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Seating List for Pacem In Terris II

This document is an alphabetical seating list of participants for the Pacem In Terris II (Peace on Earth) Convocation held in Geneva, Switzerland.

Letter from Robert R. Janks to MLK

Monday, October 14, 1963

Robert R. Janks writes Dr. King admiring his leadership during the fight for equality. Janks also recommends two additional quotes that Dr. King should use in his future speeches.

Letter from MLK to Zelma George

Wednesday, November 6, 1963

Dr. King thanks Zelma George and her husband for their hospitality while he visited Cleveland.

Statement from MLK Regarding the Death of Malcolm X

Sunday, February 21, 1965

Dr. King comments on the assassination of civil rights activist Malcolm X.

Telegram to MLK from Various Organizational Leaders

Monday, June 19, 1967

Several organizational leaders request that Dr. King join them in Washington, D.C. for an event in which Ambassador Galbraith will address a luncheon with a "major statement on Vietnam."

Plea for Assistance from Lucille Griffin to MLK

Saturday, September 3, 1966

In this letter, Lucille Griffin asked for Dr. King's aid in obtaining satisfaction regarding an insurance dispute resulting from a home damaging storm.

The New Leader: MLK's Letter from Birmingham Jail

Tuesday, April 16, 1963

The New Leader, a New York-based biweekly magazine, published Dr. King?s Letter from Birmingham City Jail. This historic piece is a response to the views of some fellow clergymen that Dr. King's methods are both "unwise and untimely.? King's critics had branded him an "outside agitator" and an extremist who should not be advocating lawbreaking. Dr. King responds with this letter and references prominent historical figures to counter these criticisms.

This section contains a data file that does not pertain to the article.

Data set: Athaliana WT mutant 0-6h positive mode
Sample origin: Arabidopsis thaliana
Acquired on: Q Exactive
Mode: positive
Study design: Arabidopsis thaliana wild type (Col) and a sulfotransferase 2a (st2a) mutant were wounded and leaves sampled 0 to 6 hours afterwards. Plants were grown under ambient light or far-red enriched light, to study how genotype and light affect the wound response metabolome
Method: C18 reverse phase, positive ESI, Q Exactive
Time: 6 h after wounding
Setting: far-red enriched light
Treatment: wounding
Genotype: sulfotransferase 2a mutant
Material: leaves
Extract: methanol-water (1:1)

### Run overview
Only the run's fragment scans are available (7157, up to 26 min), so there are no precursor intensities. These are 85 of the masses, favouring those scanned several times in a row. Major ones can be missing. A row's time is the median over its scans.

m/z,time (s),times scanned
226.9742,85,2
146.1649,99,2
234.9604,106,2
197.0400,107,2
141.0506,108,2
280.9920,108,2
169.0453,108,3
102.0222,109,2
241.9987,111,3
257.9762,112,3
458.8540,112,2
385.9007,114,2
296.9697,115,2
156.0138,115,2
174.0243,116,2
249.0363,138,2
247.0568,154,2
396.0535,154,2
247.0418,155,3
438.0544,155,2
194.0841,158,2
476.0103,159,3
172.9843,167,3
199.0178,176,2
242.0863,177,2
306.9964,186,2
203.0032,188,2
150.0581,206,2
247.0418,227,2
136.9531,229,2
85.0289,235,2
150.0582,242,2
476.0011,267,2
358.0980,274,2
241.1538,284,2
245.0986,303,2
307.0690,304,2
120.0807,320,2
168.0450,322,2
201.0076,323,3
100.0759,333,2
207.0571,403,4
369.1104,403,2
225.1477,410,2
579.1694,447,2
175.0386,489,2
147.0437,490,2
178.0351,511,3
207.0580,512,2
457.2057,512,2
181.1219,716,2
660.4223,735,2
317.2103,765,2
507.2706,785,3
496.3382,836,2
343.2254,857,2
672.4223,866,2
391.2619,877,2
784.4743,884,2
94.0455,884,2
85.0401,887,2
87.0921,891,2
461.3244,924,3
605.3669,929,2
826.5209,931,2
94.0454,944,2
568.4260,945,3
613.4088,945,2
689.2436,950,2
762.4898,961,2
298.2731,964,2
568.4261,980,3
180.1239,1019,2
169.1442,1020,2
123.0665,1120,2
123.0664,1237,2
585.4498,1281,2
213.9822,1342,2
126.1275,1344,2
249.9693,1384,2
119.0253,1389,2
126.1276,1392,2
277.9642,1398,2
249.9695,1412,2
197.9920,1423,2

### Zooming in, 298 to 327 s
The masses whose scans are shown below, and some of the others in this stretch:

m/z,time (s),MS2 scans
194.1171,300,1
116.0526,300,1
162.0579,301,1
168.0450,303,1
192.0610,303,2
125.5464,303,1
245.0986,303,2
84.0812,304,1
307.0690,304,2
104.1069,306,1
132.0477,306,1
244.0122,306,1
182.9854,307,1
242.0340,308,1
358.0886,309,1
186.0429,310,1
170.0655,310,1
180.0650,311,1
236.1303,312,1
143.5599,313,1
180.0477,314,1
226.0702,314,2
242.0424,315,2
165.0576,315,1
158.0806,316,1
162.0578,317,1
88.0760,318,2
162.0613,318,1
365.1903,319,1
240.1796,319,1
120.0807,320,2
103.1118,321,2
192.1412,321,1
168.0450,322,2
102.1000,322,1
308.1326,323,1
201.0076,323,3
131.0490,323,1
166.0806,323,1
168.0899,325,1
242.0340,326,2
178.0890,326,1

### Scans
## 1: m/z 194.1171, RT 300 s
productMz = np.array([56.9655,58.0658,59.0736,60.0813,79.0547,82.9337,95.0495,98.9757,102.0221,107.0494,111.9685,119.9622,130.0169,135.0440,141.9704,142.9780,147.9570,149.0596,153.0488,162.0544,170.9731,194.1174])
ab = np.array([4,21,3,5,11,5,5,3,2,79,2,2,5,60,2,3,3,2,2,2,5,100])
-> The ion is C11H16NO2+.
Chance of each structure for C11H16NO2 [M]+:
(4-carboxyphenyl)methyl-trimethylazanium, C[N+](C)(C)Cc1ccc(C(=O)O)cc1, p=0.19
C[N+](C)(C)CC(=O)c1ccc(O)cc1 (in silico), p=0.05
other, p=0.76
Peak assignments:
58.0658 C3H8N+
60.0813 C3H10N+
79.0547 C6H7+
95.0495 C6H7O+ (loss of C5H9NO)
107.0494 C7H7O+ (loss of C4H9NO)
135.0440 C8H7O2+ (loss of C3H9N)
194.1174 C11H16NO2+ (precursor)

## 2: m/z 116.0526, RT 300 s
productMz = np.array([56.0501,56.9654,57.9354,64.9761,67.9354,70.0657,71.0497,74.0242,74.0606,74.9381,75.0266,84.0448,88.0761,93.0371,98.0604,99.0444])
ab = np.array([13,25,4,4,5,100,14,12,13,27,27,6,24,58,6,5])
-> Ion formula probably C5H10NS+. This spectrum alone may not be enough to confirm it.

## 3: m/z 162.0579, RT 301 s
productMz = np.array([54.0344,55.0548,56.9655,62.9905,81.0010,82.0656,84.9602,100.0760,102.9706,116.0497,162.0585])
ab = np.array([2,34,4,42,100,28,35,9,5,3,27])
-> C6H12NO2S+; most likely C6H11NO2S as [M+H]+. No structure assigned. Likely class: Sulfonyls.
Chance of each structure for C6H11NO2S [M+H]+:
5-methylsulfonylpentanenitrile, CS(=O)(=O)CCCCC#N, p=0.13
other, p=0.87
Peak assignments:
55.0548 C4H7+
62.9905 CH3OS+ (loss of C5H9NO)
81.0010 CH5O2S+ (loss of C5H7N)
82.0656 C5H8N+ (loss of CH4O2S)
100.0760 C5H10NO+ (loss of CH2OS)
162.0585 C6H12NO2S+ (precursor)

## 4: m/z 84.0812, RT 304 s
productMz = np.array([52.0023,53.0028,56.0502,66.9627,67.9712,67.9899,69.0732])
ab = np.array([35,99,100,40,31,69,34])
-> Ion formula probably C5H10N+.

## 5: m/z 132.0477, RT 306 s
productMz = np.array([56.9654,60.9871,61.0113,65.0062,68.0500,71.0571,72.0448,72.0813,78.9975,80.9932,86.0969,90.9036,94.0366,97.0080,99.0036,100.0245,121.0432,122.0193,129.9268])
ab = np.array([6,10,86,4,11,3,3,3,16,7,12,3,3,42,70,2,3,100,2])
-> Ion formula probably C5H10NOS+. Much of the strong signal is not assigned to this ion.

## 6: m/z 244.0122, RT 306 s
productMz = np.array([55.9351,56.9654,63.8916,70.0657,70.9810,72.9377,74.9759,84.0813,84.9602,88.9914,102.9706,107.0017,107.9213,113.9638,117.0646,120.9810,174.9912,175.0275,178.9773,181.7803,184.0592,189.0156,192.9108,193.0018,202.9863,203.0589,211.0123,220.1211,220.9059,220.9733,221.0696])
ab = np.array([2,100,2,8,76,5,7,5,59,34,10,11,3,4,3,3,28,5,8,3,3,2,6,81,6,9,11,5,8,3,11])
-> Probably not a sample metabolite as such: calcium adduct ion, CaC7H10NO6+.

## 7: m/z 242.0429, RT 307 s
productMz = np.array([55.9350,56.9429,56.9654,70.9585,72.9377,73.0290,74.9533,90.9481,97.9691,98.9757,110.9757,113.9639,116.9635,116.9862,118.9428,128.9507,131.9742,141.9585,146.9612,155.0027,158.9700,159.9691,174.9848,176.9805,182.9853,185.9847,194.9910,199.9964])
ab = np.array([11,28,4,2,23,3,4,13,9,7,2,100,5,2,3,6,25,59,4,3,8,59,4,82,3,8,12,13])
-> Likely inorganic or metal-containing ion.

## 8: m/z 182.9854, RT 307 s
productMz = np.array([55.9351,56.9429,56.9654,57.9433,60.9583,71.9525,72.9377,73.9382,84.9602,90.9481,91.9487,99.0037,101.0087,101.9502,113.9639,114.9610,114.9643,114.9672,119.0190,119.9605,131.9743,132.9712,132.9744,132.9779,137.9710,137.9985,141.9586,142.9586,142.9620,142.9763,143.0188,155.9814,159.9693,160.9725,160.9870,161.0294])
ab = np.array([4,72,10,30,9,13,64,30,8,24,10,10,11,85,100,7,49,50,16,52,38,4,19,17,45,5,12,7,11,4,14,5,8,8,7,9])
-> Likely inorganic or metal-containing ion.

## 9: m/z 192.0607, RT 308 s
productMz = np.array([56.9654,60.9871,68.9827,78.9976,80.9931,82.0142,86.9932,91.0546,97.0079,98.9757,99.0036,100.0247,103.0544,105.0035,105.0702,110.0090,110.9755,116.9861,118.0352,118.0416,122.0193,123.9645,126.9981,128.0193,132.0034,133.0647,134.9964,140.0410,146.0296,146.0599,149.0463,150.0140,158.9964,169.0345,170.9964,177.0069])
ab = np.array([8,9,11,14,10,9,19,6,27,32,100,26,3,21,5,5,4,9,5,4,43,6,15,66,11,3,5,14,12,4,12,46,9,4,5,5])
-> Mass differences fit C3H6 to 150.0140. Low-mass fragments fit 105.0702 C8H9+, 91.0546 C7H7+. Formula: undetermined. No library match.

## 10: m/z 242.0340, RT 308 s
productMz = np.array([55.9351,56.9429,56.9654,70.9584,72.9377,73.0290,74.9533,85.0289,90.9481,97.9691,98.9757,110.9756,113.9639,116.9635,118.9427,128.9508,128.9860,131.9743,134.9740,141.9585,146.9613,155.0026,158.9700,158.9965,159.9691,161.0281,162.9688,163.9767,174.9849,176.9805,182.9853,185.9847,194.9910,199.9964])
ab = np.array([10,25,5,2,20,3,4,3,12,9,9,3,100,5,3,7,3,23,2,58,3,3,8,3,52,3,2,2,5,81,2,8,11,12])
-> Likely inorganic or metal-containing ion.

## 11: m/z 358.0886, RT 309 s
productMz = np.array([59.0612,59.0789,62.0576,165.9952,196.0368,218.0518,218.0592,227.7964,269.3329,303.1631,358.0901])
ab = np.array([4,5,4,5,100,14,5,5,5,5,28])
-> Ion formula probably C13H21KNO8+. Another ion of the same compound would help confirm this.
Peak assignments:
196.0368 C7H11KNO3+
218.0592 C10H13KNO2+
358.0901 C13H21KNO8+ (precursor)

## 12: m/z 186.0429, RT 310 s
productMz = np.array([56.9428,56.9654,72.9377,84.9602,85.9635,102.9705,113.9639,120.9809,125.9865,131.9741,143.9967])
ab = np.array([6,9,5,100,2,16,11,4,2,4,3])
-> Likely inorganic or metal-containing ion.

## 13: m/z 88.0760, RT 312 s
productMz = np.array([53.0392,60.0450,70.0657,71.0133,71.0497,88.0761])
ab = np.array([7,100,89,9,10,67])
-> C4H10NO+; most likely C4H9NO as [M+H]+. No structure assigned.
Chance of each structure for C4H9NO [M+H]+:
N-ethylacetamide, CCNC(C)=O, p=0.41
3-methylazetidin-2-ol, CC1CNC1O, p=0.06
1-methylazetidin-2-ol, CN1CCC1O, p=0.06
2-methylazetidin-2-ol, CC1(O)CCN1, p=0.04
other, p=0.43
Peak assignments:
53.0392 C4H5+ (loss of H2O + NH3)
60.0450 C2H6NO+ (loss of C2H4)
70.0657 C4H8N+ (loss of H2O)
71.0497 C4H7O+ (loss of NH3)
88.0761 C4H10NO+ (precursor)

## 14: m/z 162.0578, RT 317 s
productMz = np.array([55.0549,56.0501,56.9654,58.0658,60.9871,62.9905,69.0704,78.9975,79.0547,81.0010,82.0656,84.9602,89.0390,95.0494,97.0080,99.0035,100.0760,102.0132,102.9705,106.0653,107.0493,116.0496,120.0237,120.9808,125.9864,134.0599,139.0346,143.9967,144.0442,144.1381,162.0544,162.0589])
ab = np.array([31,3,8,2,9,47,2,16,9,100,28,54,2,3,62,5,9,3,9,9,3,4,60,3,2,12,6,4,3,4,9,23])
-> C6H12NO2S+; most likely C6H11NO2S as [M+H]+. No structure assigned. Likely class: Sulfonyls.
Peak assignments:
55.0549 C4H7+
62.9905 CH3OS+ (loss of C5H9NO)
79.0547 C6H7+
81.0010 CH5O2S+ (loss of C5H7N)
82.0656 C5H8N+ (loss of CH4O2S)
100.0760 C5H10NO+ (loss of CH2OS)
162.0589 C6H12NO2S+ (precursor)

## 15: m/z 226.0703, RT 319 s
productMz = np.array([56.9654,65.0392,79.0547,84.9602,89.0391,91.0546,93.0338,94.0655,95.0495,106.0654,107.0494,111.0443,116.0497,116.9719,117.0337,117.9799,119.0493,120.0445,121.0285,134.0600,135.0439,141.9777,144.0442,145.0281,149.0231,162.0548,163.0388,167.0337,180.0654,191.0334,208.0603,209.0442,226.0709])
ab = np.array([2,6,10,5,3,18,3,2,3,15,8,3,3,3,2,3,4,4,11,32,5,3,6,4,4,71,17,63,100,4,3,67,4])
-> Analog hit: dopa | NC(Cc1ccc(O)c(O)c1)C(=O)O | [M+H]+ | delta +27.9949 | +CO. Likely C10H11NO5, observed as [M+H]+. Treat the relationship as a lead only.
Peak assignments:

Sin

Dr. King paraphrases a scripture from the book of Leviticus that pertains to sin.

Book Outline: Education and the Urban Poor

This book outline lists the chapters and contributing authors of the publication "Education and the Urban Poor." The authors represented include educational professionals from all over the country including Robert L. Green, Associate Professor at Michigan State University and Education Director for the SCLC. Dr. King is listed as the author of Chapter Two entitled "Education and the Negro Revolution."

Salem Baptist Church Worship Service Program

Sunday, September 11, 1960

Dr. King attends Salem Baptist Church in Jenkintown, Pennsylvania as a guest speaker.

MLK Accepts Nobel Peace Prize

Thursday, December 10, 1964

In his acceptance speech at the Nobel Peace Prize Ceremony in Oslo, Norway, Dr. King dedicates his award to the nonviolent struggle necessary for overcoming the oppression and violence afflicting American Negroes.

SCLC Newsletter, July-August 1964

Wednesday, July 15, 1964

This 1964 SCLC newsletter addresses nearly all if not all topics related to the Civil Rights Movement of the era.

Malcolm X Memorial Flyer

Thursday, February 22, 1968

The United Federation of Parents, Teachers and Students present the Malcolm X Memorial flyer saluting American Freedom Fighters. Honorees include LeRoi Jones, Bill Epton and Dr. Benjamin Spock. Slated guest speaker, H. Rap Brown and many other community activists/entertainers.

Humanism

Dr. King quotes Algernon Charles Swinburne's "Hymn of Man" and William Ernest Henley's "Invictus" as representative of humanist thought.

Telegram to MLK

Friday, November 20, 1964

The sender of this telegram is requesting to know if Dr. King intends to travel to Sweden.

Letter from E. Rawley to MLK